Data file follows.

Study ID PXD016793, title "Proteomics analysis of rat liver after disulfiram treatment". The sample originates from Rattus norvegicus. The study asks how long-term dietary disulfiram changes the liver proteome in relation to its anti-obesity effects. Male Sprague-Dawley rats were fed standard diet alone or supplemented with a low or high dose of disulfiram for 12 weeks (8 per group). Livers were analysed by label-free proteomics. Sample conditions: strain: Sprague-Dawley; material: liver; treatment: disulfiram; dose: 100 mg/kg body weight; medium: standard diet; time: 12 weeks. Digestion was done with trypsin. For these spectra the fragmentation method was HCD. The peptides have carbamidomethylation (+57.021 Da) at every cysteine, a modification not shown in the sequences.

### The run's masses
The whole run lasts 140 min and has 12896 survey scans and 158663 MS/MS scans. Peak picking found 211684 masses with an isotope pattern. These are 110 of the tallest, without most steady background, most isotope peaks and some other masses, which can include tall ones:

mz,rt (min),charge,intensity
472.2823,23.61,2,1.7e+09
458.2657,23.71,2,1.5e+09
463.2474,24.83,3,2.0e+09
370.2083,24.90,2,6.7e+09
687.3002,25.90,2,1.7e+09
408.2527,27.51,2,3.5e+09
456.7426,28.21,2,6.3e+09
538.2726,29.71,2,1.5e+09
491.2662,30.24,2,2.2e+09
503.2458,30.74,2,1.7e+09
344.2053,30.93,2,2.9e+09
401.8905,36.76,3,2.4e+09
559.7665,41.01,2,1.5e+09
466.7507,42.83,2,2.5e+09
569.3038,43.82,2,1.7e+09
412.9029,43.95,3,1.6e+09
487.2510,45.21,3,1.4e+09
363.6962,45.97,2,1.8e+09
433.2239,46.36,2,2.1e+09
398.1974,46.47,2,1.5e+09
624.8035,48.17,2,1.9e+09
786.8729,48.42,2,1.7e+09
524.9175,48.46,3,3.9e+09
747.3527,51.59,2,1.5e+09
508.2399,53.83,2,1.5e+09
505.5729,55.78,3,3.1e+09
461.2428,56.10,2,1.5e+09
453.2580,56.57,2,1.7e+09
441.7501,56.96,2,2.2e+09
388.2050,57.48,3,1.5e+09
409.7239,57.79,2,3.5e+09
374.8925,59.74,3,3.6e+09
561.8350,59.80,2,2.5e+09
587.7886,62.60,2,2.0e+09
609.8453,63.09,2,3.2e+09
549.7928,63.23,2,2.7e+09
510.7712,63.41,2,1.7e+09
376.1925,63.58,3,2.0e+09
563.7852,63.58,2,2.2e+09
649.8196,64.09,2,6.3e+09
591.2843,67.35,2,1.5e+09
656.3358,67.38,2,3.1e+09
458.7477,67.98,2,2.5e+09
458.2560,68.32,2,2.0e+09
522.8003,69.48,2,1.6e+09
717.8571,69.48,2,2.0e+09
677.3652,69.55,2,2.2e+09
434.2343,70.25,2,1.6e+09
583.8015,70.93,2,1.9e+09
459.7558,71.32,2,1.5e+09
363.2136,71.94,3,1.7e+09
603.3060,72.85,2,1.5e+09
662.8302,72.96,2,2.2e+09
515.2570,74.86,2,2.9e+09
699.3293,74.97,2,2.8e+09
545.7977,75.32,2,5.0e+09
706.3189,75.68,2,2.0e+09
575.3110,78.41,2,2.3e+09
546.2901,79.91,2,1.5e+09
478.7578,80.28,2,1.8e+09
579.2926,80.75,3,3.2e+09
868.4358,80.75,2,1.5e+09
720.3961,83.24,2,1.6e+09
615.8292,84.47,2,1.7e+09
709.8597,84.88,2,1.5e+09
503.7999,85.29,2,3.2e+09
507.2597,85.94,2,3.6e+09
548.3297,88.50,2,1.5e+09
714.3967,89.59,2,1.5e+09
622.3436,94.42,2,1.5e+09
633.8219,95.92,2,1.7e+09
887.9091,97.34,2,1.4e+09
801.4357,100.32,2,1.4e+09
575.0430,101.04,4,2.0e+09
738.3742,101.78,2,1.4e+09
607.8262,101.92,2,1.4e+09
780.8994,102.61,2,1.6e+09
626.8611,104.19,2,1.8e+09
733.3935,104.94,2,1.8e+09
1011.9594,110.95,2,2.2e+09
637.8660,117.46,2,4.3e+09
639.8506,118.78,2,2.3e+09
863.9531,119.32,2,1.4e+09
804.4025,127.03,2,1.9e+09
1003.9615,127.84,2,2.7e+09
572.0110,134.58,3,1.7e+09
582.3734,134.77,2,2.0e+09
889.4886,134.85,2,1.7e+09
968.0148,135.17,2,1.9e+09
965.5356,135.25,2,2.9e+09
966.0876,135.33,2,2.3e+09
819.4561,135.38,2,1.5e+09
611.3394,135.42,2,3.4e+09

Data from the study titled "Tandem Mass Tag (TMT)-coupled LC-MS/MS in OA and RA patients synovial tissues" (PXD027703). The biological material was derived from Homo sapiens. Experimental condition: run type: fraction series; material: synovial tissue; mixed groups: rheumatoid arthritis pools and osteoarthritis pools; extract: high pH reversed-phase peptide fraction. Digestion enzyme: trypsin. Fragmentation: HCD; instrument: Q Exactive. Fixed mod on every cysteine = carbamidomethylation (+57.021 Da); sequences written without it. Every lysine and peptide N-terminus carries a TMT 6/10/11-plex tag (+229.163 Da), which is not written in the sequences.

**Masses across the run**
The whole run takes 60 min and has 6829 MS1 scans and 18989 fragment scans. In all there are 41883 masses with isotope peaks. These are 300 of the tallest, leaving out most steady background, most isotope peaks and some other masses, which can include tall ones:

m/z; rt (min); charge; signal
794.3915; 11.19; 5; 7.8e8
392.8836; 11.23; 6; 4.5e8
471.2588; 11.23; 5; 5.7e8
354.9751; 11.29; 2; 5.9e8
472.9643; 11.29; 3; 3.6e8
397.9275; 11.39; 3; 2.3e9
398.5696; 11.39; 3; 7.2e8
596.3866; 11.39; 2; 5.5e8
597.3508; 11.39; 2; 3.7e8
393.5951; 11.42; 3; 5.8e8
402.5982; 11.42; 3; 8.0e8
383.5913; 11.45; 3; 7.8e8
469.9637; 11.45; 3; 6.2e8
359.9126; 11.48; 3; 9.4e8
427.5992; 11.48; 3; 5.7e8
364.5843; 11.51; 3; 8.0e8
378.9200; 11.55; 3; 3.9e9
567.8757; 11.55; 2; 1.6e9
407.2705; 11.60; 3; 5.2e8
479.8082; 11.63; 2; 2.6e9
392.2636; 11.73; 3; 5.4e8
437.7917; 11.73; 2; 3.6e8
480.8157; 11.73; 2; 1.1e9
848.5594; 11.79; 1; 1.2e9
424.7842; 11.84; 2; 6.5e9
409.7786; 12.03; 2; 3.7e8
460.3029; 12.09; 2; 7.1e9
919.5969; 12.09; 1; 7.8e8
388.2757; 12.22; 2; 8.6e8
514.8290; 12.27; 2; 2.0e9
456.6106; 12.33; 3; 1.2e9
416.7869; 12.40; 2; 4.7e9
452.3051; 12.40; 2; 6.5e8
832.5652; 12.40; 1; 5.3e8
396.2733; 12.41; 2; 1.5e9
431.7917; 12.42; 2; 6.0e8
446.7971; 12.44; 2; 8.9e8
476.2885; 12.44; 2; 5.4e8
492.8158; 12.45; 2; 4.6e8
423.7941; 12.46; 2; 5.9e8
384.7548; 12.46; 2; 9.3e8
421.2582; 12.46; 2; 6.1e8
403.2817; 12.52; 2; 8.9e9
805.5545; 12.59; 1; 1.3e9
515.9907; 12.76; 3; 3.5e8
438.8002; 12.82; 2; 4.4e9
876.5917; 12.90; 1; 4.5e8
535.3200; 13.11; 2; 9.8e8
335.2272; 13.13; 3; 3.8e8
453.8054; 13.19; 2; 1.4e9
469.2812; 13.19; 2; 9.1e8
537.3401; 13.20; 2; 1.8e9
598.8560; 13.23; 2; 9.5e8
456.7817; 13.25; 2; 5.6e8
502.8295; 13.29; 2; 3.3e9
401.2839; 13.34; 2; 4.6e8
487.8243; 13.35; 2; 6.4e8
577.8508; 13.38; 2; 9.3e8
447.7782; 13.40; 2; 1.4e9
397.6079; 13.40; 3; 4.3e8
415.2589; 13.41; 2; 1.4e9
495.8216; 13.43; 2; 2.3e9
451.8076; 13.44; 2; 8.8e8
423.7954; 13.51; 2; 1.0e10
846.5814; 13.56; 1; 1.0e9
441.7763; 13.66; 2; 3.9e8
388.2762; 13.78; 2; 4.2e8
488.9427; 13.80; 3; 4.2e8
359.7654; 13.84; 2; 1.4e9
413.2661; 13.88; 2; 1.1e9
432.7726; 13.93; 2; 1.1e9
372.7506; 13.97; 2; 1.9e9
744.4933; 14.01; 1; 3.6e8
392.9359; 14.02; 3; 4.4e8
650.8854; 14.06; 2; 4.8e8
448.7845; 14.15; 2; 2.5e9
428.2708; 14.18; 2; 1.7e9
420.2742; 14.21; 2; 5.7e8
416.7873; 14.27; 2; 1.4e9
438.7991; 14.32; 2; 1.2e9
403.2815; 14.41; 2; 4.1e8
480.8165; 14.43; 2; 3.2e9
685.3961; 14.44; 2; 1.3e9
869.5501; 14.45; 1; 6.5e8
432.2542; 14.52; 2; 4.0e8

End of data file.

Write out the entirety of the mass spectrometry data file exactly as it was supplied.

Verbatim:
Study ID PXD016793, title "Proteomics analysis of rat liver after disulfiram treatment". The sample originates from Rattus norvegicus. The study asks how long-term dietary disulfiram changes the liver proteome in relation to its anti-obesity effects. Male Sprague-Dawley rats were fed standard diet alone or supplemented with a low or high dose of disulfiram for 12 weeks (8 per group). Livers were analysed by label-free proteomics. Sample conditions: strain: Sprague-Dawley; material: liver; treatment: disulfiram; dose: 100 mg/kg body weight; medium: standard diet; time: 12 weeks. Digestion was done with trypsin. For these spectra the fragmentation method was HCD. The peptides have carbamidomethylation (+57.021 Da) at every cysteine, a modification not shown in the sequences.

### The run's masses
The whole run lasts 140 min and has 12896 survey scans and 158663 MS/MS scans. Peak picking found 211684 masses with an isotope pattern. These are 110 of the tallest, without most steady background, most isotope peaks and some other masses, which can include tall ones:

mz,rt (min),charge,intensity
472.2823,23.61,2,1.7e+09
458.2657,23.71,2,1.5e+09
463.2474,24.83,3,2.0e+09
370.2083,24.90,2,6.7e+09
687.3002,25.90,2,1.7e+09
408.2527,27.51,2,3.5e+09
456.7426,28.21,2,6.3e+09
538.2726,29.71,2,1.5e+09
491.2662,30.24,2,2.2e+09
503.2458,30.74,2,1.7e+09
344.2053,30.93,2,2.9e+09
401.8905,36.76,3,2.4e+09
559.7665,41.01,2,1.5e+09
466.7507,42.83,2,2.5e+09
569.3038,43.82,2,1.7e+09
412.9029,43.95,3,1.6e+09
487.2510,45.21,3,1.4e+09
363.6962,45.97,2,1.8e+09
433.2239,46.36,2,2.1e+09
398.1974,46.47,2,1.5e+09
624.8035,48.17,2,1.9e+09
786.8729,48.42,2,1.7e+09
524.9175,48.46,3,3.9e+09
747.3527,51.59,2,1.5e+09
508.2399,53.83,2,1.5e+09
505.5729,55.78,3,3.1e+09
461.2428,56.10,2,1.5e+09
453.2580,56.57,2,1.7e+09
441.7501,56.96,2,2.2e+09
388.2050,57.48,3,1.5e+09
409.7239,57.79,2,3.5e+09
374.8925,59.74,3,3.6e+09
561.8350,59.80,2,2.5e+09
587.7886,62.60,2,2.0e+09
609.8453,63.09,2,3.2e+09
549.7928,63.23,2,2.7e+09
510.7712,63.41,2,1.7e+09
376.1925,63.58,3,2.0e+09
563.7852,63.58,2,2.2e+09
649.8196,64.09,2,6.3e+09
591.2843,67.35,2,1.5e+09
656.3358,67.38,2,3.1e+09
458.7477,67.98,2,2.5e+09
458.2560,68.32,2,2.0e+09
522.8003,69.48,2,1.6e+09
717.8571,69.48,2,2.0e+09
677.3652,69.55,2,2.2e+09
434.2343,70.25,2,1.6e+09
583.8015,70.93,2,1.9e+09
459.7558,71.32,2,1.5e+09
363.2136,71.94,3,1.7e+09
603.3060,72.85,2,1.5e+09
662.8302,72.96,2,2.2e+09
515.2570,74.86,2,2.9e+09
699.3293,74.97,2,2.8e+09
545.7977,75.32,2,5.0e+09
706.3189,75.68,2,2.0e+09
575.3110,78.41,2,2.3e+09
546.2901,79.91,2,1.5e+09
478.7578,80.28,2,1.8e+09
579.2926,80.75,3,3.2e+09
868.4358,80.75,2,1.5e+09
720.3961,83.24,2,1.6e+09
615.8292,84.47,2,1.7e+09
709.8597,84.88,2,1.5e+09
503.7999,85.29,2,3.2e+09
507.2597,85.94,2,3.6e+09
548.3297,88.50,2,1.5e+09
714.3967,89.59,2,1.5e+09
622.3436,94.42,2,1.5e+09
633.8219,95.92,2,1.7e+09
887.9091,97.34,2,1.4e+09
801.4357,100.32,2,1.4e+09
575.0430,101.04,4,2.0e+09
738.3742,101.78,2,1.4e+09
607.8262,101.92,2,1.4e+09
780.8994,102.61,2,1.6e+09
626.8611,104.19,2,1.8e+09
733.3935,104.94,2,1.8e+09
1011.9594,110.95,2,2.2e+09
637.8660,117.46,2,4.3e+09
639.8506,118.78,2,2.3e+09
863.9531,119.32,2,1.4e+09
804.4025,127.03,2,1.9e+09
1003.9615,127.84,2,2.7e+09
572.0110,134.58,3,1.7e+09
582.3734,134.77,2,2.0e+09
889.4886,134.85,2,1.7e+09
968.0148,135.17,2,1.9e+09
965.5356,135.25,2,2.9e+09
966.0876,135.33,2,2.3e+09
819.4561,135.38,2,1.5e+09
611.3394,135.42,2,3.4e+09

Data from the study titled "Tandem Mass Tag (TMT)-coupled LC-MS/MS in OA and RA patients synovial tissues" (PXD027703). The biological material was derived from Homo sapiens. Experimental condition: run type: fraction series; material: synovial tissue; mixed groups: rheumatoid arthritis pools and osteoarthritis pools; extract: high pH reversed-phase peptide fraction. Digestion enzyme: trypsin. Fragmentation: HCD; instrument: Q Exactive. Fixed mod on every cysteine = carbamidomethylation (+57.021 Da); sequences written without it. Every lysine and peptide N-terminus carries a TMT 6/10/11-plex tag (+229.163 Da), which is not written in the sequences.

**Masses across the run**
The whole run takes 60 min and has 6829 MS1 scans and 18989 fragment scans. In all there are 41883 masses with isotope peaks. These are 300 of the tallest, leaving out most steady background, most isotope peaks and some other masses, which can include tall ones:

m/z; rt (min); charge; signal
794.3915; 11.19; 5; 7.8e8
392.8836; 11.23; 6; 4.5e8
471.2588; 11.23; 5; 5.7e8
354.9751; 11.29; 2; 5.9e8
472.9643; 11.29; 3; 3.6e8
397.9275; 11.39; 3; 2.3e9
398.5696; 11.39; 3; 7.2e8
596.3866; 11.39; 2; 5.5e8
597.3508; 11.39; 2; 3.7e8
393.5951; 11.42; 3; 5.8e8
402.5982; 11.42; 3; 8.0e8
383.5913; 11.45; 3; 7.8e8
469.9637; 11.45; 3; 6.2e8
359.9126; 11.48; 3; 9.4e8
427.5992; 11.48; 3; 5.7e8
364.5843; 11.51; 3; 8.0e8
378.9200; 11.55; 3; 3.9e9
567.8757; 11.55; 2; 1.6e9
407.2705; 11.60; 3; 5.2e8
479.8082; 11.63; 2; 2.6e9
392.2636; 11.73; 3; 5.4e8
437.7917; 11.73; 2; 3.6e8
480.8157; 11.73; 2; 1.1e9
848.5594; 11.79; 1; 1.2e9
424.7842; 11.84; 2; 6.5e9
409.7786; 12.03; 2; 3.7e8
460.3029; 12.09; 2; 7.1e9
919.5969; 12.09; 1; 7.8e8
388.2757; 12.22; 2; 8.6e8
514.8290; 12.27; 2; 2.0e9
456.6106; 12.33; 3; 1.2e9
416.7869; 12.40; 2; 4.7e9
452.3051; 12.40; 2; 6.5e8
832.5652; 12.40; 1; 5.3e8
396.2733; 12.41; 2; 1.5e9
431.7917; 12.42; 2; 6.0e8
446.7971; 12.44; 2; 8.9e8
476.2885; 12.44; 2; 5.4e8
492.8158; 12.45; 2; 4.6e8
423.7941; 12.46; 2; 5.9e8
384.7548; 12.46; 2; 9.3e8
421.2582; 12.46; 2; 6.1e8
403.2817; 12.52; 2; 8.9e9
805.5545; 12.59; 1; 1.3e9
515.9907; 12.76; 3; 3.5e8
438.8002; 12.82; 2; 4.4e9
876.5917; 12.90; 1; 4.5e8
535.3200; 13.11; 2; 9.8e8
335.2272; 13.13; 3; 3.8e8
453.8054; 13.19; 2; 1.4e9
469.2812; 13.19; 2; 9.1e8
537.3401; 13.20; 2; 1.8e9
598.8560; 13.23; 2; 9.5e8
456.7817; 13.25; 2; 5.6e8
502.8295; 13.29; 2; 3.3e9
401.2839; 13.34; 2; 4.6e8
487.8243; 13.35; 2; 6.4e8
577.8508; 13.38; 2; 9.3e8
447.7782; 13.40; 2; 1.4e9
397.6079; 13.40; 3; 4.3e8
415.2589; 13.41; 2; 1.4e9
495.8216; 13.43; 2; 2.3e9
451.8076; 13.44; 2; 8.8e8
423.7954; 13.51; 2; 1.0e10
846.5814; 13.56; 1; 1.0e9
441.7763; 13.66; 2; 3.9e8
388.2762; 13.78; 2; 4.2e8
488.9427; 13.80; 3; 4.2e8
359.7654; 13.84; 2; 1.4e9
413.2661; 13.88; 2; 1.1e9
432.7726; 13.93; 2; 1.1e9
372.7506; 13.97; 2; 1.9e9
744.4933; 14.01; 1; 3.6e8
392.9359; 14.02; 3; 4.4e8
650.8854; 14.06; 2; 4.8e8
448.7845; 14.15; 2; 2.5e9
428.2708; 14.18; 2; 1.7e9
420.2742; 14.21; 2; 5.7e8
416.7873; 14.27; 2; 1.4e9
438.7991; 14.32; 2; 1.2e9
403.2815; 14.41; 2; 4.1e8
480.8165; 14.43; 2; 3.2e9
685.3961; 14.44; 2; 1.3e9
869.5501; 14.45; 1; 6.5e8
432.2542; 14.52; 2; 4.0e8